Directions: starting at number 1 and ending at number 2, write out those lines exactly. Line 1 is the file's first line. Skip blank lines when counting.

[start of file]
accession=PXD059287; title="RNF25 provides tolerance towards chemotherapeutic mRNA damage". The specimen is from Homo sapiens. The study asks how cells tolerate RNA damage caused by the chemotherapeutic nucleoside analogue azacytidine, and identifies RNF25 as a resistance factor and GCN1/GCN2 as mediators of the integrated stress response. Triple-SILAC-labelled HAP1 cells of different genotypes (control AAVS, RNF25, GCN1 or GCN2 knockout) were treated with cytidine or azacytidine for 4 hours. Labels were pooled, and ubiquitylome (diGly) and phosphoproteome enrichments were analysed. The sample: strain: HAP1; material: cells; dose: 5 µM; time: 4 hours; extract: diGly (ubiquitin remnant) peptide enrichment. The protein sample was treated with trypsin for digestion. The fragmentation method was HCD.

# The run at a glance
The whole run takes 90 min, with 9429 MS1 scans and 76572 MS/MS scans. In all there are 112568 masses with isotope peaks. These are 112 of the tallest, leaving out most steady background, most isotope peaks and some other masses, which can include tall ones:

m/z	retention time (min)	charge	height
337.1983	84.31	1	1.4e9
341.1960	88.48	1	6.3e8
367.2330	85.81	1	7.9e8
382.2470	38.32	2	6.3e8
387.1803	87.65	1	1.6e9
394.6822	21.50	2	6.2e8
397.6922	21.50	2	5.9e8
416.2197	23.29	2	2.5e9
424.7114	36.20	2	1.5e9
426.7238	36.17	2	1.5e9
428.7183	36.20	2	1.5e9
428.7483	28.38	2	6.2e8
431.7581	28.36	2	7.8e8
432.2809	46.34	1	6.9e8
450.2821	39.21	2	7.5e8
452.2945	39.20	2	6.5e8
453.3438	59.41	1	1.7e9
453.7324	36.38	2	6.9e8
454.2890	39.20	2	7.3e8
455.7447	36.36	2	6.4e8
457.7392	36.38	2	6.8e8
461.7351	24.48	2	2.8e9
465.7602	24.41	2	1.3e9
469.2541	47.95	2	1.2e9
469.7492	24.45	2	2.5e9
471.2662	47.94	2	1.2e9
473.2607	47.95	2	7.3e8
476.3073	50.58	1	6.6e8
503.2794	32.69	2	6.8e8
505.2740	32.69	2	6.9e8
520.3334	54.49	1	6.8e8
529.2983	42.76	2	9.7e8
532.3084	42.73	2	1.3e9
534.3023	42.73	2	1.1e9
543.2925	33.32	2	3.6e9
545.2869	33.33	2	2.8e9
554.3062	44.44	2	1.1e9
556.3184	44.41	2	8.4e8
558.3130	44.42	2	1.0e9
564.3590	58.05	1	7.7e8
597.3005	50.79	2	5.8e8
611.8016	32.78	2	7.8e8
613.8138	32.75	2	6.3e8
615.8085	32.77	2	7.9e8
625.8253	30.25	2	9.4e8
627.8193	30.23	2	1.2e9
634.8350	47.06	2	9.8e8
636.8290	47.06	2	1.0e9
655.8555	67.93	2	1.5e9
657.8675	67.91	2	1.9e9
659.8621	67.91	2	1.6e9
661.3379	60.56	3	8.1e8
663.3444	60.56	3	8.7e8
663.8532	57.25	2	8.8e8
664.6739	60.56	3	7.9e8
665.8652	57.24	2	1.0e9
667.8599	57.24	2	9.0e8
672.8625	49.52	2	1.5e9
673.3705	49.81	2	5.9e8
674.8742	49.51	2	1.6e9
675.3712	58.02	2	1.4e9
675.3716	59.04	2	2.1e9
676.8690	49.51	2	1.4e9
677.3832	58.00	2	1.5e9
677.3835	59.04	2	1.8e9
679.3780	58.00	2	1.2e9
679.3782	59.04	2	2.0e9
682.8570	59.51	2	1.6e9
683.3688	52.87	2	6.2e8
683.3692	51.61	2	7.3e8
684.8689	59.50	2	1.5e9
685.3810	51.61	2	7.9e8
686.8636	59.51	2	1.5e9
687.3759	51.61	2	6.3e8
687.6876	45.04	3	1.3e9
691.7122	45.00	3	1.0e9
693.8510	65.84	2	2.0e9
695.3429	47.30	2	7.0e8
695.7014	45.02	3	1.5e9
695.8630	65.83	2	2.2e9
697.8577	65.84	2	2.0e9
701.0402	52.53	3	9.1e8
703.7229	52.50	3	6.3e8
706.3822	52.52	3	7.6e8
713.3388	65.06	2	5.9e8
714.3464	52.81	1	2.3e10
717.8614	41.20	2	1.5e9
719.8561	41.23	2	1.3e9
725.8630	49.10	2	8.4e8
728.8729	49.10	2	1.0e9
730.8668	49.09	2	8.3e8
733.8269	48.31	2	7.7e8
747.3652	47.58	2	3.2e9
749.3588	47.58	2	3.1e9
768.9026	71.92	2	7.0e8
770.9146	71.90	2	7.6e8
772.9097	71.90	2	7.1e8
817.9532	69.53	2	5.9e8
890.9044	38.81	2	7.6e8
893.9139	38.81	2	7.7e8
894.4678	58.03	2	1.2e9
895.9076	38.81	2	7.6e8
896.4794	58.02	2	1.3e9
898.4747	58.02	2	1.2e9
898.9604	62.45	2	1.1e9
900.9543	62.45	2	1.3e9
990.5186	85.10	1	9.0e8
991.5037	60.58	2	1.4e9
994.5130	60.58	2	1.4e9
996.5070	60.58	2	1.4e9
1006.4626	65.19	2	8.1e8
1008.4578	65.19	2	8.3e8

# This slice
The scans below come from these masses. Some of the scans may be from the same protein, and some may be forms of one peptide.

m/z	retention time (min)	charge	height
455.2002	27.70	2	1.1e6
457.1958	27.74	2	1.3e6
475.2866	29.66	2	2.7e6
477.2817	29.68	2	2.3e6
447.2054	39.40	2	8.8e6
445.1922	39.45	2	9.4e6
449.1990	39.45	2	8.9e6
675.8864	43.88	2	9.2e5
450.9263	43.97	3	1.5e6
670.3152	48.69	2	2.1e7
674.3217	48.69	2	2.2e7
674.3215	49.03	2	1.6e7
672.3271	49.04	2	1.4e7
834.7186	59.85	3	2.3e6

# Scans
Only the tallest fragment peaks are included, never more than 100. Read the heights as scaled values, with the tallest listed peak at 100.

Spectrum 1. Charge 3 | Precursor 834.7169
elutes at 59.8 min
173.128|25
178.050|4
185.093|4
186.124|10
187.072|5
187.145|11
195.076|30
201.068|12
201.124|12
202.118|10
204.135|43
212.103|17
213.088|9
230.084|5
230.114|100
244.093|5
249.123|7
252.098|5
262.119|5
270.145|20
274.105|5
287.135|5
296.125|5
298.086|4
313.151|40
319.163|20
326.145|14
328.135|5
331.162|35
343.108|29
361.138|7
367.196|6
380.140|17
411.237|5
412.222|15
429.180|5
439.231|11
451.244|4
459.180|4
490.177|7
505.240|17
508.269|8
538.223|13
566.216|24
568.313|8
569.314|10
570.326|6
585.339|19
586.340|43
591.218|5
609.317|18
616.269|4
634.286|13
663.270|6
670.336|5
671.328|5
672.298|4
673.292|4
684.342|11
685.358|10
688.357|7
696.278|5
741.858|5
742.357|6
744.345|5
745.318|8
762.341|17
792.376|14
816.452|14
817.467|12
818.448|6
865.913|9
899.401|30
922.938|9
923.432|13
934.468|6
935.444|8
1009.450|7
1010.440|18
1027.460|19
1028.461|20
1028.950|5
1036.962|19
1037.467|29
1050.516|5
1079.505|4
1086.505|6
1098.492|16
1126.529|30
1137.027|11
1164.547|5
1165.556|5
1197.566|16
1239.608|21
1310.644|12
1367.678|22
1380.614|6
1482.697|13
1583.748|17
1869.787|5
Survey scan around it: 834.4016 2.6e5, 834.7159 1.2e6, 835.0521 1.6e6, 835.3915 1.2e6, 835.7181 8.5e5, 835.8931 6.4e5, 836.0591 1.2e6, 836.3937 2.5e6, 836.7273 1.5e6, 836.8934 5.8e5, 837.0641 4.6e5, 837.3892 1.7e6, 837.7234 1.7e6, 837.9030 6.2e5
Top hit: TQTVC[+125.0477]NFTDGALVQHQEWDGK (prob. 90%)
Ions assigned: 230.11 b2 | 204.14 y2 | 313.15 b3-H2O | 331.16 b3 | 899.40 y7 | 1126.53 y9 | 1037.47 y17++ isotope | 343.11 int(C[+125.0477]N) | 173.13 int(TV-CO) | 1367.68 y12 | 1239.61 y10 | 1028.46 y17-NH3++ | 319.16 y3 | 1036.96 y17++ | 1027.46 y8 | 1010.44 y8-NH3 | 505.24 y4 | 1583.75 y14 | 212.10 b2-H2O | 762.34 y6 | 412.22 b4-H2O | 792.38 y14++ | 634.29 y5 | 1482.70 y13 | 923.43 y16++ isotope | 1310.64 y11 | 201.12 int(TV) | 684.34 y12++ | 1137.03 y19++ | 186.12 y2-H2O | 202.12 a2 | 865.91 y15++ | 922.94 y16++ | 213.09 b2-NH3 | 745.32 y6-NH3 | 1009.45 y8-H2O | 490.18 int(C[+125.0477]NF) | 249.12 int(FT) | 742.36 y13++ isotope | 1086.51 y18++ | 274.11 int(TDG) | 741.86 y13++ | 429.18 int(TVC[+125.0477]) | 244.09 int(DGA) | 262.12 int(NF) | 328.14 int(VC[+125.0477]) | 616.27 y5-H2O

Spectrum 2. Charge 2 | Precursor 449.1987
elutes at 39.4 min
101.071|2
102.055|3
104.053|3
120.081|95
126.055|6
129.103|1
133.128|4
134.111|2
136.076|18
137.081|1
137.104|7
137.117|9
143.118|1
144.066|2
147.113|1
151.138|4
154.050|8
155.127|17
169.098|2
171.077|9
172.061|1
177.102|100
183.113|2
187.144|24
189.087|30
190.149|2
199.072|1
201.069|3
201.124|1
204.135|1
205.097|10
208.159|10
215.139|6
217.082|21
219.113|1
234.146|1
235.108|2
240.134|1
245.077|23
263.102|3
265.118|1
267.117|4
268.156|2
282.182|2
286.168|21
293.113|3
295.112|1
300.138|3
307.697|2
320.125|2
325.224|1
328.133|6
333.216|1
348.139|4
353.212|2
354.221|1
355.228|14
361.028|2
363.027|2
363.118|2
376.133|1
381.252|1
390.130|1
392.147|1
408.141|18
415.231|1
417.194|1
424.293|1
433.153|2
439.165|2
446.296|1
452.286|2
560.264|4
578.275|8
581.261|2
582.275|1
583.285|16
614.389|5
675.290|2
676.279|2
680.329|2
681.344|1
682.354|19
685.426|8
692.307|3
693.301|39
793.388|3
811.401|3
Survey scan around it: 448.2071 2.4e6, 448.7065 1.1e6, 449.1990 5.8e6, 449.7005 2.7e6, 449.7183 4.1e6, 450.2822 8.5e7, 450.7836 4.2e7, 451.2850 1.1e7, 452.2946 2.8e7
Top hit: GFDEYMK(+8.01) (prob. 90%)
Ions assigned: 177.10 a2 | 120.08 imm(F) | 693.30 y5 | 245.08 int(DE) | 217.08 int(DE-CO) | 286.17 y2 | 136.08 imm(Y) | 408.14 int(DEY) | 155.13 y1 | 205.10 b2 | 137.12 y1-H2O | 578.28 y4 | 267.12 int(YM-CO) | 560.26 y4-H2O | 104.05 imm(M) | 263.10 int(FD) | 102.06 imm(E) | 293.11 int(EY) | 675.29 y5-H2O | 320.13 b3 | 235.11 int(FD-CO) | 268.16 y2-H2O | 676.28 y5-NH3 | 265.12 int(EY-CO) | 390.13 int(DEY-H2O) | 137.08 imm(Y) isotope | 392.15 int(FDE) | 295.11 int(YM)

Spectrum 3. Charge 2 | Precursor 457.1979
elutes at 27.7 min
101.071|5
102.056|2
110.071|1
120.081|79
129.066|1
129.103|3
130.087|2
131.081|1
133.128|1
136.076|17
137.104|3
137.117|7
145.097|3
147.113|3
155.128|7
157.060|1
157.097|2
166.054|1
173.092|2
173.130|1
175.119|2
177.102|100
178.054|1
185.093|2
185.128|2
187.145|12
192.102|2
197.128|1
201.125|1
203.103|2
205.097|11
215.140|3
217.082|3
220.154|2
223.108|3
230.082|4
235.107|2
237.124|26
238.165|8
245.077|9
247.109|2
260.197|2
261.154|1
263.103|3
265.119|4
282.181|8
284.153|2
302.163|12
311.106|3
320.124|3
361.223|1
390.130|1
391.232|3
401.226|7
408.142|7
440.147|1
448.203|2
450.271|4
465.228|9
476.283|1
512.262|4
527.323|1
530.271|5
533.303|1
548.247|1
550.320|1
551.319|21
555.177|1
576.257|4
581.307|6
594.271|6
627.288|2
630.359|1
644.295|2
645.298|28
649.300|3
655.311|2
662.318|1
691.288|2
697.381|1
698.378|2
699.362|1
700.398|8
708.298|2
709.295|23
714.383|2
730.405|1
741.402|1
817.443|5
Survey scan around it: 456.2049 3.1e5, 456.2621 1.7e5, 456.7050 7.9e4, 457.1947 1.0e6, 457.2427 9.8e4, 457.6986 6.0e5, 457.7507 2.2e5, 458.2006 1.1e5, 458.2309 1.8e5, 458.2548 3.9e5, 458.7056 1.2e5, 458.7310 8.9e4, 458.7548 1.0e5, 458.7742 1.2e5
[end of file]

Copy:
accession=PXD059287; title="RNF25 provides tolerance towards chemotherapeutic mRNA damage". The specimen is from Homo sapiens. The study asks how cells tolerate RNA damage caused by the chemotherapeutic nucleoside analogue azacytidine, and identifies RNF25 as a resistance factor and GCN1/GCN2 as mediators of the integrated stress response. Triple-SILAC-labelled HAP1 cells of different genotypes (control AAVS, RNF25, GCN1 or GCN2 knockout) were treated with cytidine or azacytidine for 4 hours. Labels were pooled, and ubiquitylome (diGly) and phosphoproteome enrichments were analysed. The sample: strain: HAP1; material: cells; dose: 5 µM; time: 4 hours; extract: diGly (ubiquitin remnant) peptide enrichment. The protein sample was treated with trypsin for digestion. The fragmentation method was HCD.

# The run at a glance